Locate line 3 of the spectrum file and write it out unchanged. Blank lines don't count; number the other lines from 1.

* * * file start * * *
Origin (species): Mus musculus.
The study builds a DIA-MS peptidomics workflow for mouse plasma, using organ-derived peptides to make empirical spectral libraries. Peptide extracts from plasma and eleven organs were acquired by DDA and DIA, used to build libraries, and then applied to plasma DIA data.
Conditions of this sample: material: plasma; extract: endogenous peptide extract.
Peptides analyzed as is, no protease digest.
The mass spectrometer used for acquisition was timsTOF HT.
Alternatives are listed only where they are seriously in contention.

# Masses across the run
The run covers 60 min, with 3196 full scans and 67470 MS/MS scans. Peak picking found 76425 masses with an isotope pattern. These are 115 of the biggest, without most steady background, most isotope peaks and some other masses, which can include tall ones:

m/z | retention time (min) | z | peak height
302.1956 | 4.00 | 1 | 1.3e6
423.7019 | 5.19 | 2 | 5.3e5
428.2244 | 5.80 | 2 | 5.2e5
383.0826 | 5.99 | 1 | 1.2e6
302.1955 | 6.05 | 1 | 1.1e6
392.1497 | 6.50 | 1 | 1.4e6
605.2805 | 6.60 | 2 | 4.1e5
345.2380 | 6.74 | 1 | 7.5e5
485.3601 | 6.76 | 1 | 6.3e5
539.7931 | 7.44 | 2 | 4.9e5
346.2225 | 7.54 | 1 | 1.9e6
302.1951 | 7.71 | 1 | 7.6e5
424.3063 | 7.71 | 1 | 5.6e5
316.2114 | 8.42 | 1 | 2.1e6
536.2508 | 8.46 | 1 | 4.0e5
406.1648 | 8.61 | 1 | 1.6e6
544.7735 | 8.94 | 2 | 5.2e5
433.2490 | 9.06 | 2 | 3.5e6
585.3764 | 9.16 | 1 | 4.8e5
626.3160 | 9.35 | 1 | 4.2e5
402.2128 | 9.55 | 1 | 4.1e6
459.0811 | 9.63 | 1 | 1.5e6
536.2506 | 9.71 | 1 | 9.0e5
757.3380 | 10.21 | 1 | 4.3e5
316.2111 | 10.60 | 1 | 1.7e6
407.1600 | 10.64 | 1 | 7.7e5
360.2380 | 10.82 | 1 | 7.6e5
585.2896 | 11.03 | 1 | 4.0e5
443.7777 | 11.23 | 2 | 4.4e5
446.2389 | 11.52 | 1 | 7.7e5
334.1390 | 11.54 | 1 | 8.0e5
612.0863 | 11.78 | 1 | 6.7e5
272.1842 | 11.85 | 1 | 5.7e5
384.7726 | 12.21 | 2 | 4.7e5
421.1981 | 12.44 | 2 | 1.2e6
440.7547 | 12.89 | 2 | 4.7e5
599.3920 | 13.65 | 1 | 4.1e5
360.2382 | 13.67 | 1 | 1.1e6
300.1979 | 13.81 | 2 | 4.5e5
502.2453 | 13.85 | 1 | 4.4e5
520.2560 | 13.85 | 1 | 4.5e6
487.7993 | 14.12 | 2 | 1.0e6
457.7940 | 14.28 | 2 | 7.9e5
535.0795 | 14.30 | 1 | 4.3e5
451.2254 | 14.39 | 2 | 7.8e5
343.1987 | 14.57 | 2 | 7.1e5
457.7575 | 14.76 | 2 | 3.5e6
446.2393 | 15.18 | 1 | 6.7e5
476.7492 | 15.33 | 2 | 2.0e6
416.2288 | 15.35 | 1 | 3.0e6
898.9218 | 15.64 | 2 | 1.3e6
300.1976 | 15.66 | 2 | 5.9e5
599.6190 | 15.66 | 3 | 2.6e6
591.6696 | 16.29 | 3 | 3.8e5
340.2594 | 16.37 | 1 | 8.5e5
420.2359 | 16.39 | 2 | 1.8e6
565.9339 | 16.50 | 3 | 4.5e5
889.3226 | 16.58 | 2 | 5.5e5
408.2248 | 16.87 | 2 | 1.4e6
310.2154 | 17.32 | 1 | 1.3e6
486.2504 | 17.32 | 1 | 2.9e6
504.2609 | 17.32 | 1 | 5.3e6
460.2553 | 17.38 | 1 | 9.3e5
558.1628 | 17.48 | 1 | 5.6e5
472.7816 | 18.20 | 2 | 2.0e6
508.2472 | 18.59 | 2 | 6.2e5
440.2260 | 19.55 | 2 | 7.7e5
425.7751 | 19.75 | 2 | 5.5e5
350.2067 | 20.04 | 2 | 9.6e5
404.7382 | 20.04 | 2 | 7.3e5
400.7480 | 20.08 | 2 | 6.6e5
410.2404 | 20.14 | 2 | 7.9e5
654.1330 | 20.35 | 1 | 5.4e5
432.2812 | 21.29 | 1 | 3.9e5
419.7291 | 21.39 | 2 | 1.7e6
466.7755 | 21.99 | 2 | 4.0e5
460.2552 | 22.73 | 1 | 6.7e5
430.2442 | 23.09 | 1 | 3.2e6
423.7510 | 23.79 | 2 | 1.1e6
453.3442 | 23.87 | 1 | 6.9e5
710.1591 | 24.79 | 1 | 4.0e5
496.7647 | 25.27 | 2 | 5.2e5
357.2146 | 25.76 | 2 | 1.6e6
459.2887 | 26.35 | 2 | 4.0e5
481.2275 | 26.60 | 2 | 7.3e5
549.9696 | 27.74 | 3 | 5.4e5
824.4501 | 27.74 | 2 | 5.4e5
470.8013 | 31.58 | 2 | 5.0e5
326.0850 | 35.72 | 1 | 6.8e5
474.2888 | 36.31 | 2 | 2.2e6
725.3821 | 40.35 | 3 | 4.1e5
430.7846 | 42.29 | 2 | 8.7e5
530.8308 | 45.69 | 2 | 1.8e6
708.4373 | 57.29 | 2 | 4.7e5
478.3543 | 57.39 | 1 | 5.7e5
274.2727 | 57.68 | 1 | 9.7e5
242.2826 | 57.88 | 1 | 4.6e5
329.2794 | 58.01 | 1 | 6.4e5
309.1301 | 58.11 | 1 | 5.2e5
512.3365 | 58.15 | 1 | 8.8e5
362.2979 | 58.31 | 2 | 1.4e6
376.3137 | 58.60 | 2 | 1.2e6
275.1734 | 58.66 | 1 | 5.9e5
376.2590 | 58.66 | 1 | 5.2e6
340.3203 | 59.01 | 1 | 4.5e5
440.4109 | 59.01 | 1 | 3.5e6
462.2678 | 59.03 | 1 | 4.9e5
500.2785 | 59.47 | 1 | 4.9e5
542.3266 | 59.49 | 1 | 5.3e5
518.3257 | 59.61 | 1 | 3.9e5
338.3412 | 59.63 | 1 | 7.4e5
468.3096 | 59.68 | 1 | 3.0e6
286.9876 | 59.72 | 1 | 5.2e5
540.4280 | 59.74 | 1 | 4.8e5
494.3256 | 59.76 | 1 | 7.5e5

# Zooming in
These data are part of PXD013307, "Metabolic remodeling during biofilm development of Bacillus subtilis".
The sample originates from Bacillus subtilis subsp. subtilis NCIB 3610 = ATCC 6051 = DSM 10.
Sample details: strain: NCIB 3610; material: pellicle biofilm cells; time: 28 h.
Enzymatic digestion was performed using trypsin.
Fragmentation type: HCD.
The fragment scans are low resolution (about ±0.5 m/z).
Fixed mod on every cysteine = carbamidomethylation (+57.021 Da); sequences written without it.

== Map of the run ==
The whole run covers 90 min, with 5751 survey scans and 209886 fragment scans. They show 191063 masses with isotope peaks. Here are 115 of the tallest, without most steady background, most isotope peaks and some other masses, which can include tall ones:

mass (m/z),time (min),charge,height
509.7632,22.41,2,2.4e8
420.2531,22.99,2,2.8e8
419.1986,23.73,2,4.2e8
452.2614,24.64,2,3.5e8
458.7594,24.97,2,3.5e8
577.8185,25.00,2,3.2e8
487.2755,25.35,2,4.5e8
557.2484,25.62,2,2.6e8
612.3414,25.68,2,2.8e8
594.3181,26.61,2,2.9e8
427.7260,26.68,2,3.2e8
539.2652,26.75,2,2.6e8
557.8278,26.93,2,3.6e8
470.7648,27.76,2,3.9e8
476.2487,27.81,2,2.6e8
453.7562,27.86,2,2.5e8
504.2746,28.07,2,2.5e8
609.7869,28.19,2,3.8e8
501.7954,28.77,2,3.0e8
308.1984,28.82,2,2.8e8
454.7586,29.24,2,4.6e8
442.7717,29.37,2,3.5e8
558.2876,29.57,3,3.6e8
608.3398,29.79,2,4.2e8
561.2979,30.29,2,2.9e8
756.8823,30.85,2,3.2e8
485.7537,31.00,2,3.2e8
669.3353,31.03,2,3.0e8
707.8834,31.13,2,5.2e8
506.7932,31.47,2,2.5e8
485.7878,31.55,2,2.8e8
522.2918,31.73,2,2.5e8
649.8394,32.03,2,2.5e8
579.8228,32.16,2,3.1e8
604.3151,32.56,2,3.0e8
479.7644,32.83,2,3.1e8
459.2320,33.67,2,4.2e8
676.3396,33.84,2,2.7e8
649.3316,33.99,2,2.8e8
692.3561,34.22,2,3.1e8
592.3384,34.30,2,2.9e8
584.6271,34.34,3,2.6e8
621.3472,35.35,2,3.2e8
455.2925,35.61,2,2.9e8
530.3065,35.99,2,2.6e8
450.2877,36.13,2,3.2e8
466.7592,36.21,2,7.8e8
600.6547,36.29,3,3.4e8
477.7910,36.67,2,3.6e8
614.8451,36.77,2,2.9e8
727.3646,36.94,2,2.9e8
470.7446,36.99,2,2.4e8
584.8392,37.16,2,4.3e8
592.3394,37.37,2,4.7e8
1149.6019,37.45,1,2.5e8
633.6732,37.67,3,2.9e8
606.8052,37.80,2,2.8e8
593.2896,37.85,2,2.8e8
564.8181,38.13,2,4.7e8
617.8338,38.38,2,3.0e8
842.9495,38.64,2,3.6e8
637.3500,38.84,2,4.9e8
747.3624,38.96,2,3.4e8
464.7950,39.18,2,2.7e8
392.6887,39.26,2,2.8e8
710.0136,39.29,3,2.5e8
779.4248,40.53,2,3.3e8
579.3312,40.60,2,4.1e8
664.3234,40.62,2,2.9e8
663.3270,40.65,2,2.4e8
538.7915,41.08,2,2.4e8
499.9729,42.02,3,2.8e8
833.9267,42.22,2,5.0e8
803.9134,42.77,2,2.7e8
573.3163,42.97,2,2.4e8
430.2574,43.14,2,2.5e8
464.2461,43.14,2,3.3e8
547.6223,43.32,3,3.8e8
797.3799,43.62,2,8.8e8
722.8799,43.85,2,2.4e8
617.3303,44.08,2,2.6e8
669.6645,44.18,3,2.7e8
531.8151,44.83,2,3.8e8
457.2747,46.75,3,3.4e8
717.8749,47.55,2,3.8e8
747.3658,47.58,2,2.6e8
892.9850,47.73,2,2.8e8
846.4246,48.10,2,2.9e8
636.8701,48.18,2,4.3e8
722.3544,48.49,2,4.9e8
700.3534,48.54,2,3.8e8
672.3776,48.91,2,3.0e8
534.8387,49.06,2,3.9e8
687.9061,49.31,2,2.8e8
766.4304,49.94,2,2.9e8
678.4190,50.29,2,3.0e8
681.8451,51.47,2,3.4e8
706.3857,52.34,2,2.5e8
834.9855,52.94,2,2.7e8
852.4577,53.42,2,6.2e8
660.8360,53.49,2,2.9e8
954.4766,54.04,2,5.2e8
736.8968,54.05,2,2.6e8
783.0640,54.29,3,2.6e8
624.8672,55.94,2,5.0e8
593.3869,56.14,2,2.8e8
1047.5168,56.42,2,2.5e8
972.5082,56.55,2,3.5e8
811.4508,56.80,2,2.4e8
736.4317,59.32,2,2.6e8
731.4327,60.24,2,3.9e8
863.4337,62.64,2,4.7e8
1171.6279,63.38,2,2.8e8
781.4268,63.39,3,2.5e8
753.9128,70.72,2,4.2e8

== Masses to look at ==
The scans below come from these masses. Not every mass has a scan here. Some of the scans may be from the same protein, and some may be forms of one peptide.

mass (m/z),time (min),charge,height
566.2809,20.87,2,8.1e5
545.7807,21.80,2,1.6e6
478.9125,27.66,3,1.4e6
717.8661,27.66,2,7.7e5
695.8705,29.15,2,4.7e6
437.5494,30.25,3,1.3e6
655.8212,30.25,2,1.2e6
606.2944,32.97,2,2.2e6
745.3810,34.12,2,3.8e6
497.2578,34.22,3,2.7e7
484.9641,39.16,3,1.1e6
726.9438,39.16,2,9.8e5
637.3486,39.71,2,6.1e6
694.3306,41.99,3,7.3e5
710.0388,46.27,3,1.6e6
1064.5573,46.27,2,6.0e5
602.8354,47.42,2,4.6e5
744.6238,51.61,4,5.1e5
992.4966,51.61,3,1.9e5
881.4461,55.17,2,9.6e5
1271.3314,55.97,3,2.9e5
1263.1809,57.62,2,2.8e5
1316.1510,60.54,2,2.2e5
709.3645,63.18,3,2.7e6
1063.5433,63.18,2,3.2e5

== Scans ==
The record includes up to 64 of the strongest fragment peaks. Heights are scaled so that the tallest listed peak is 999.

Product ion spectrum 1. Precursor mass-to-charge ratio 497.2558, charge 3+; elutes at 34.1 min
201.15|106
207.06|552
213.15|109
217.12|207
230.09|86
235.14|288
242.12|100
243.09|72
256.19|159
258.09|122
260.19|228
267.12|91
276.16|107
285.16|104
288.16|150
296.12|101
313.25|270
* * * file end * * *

Conditions of this sample: material: plasma; extract: endogenous peptide extract.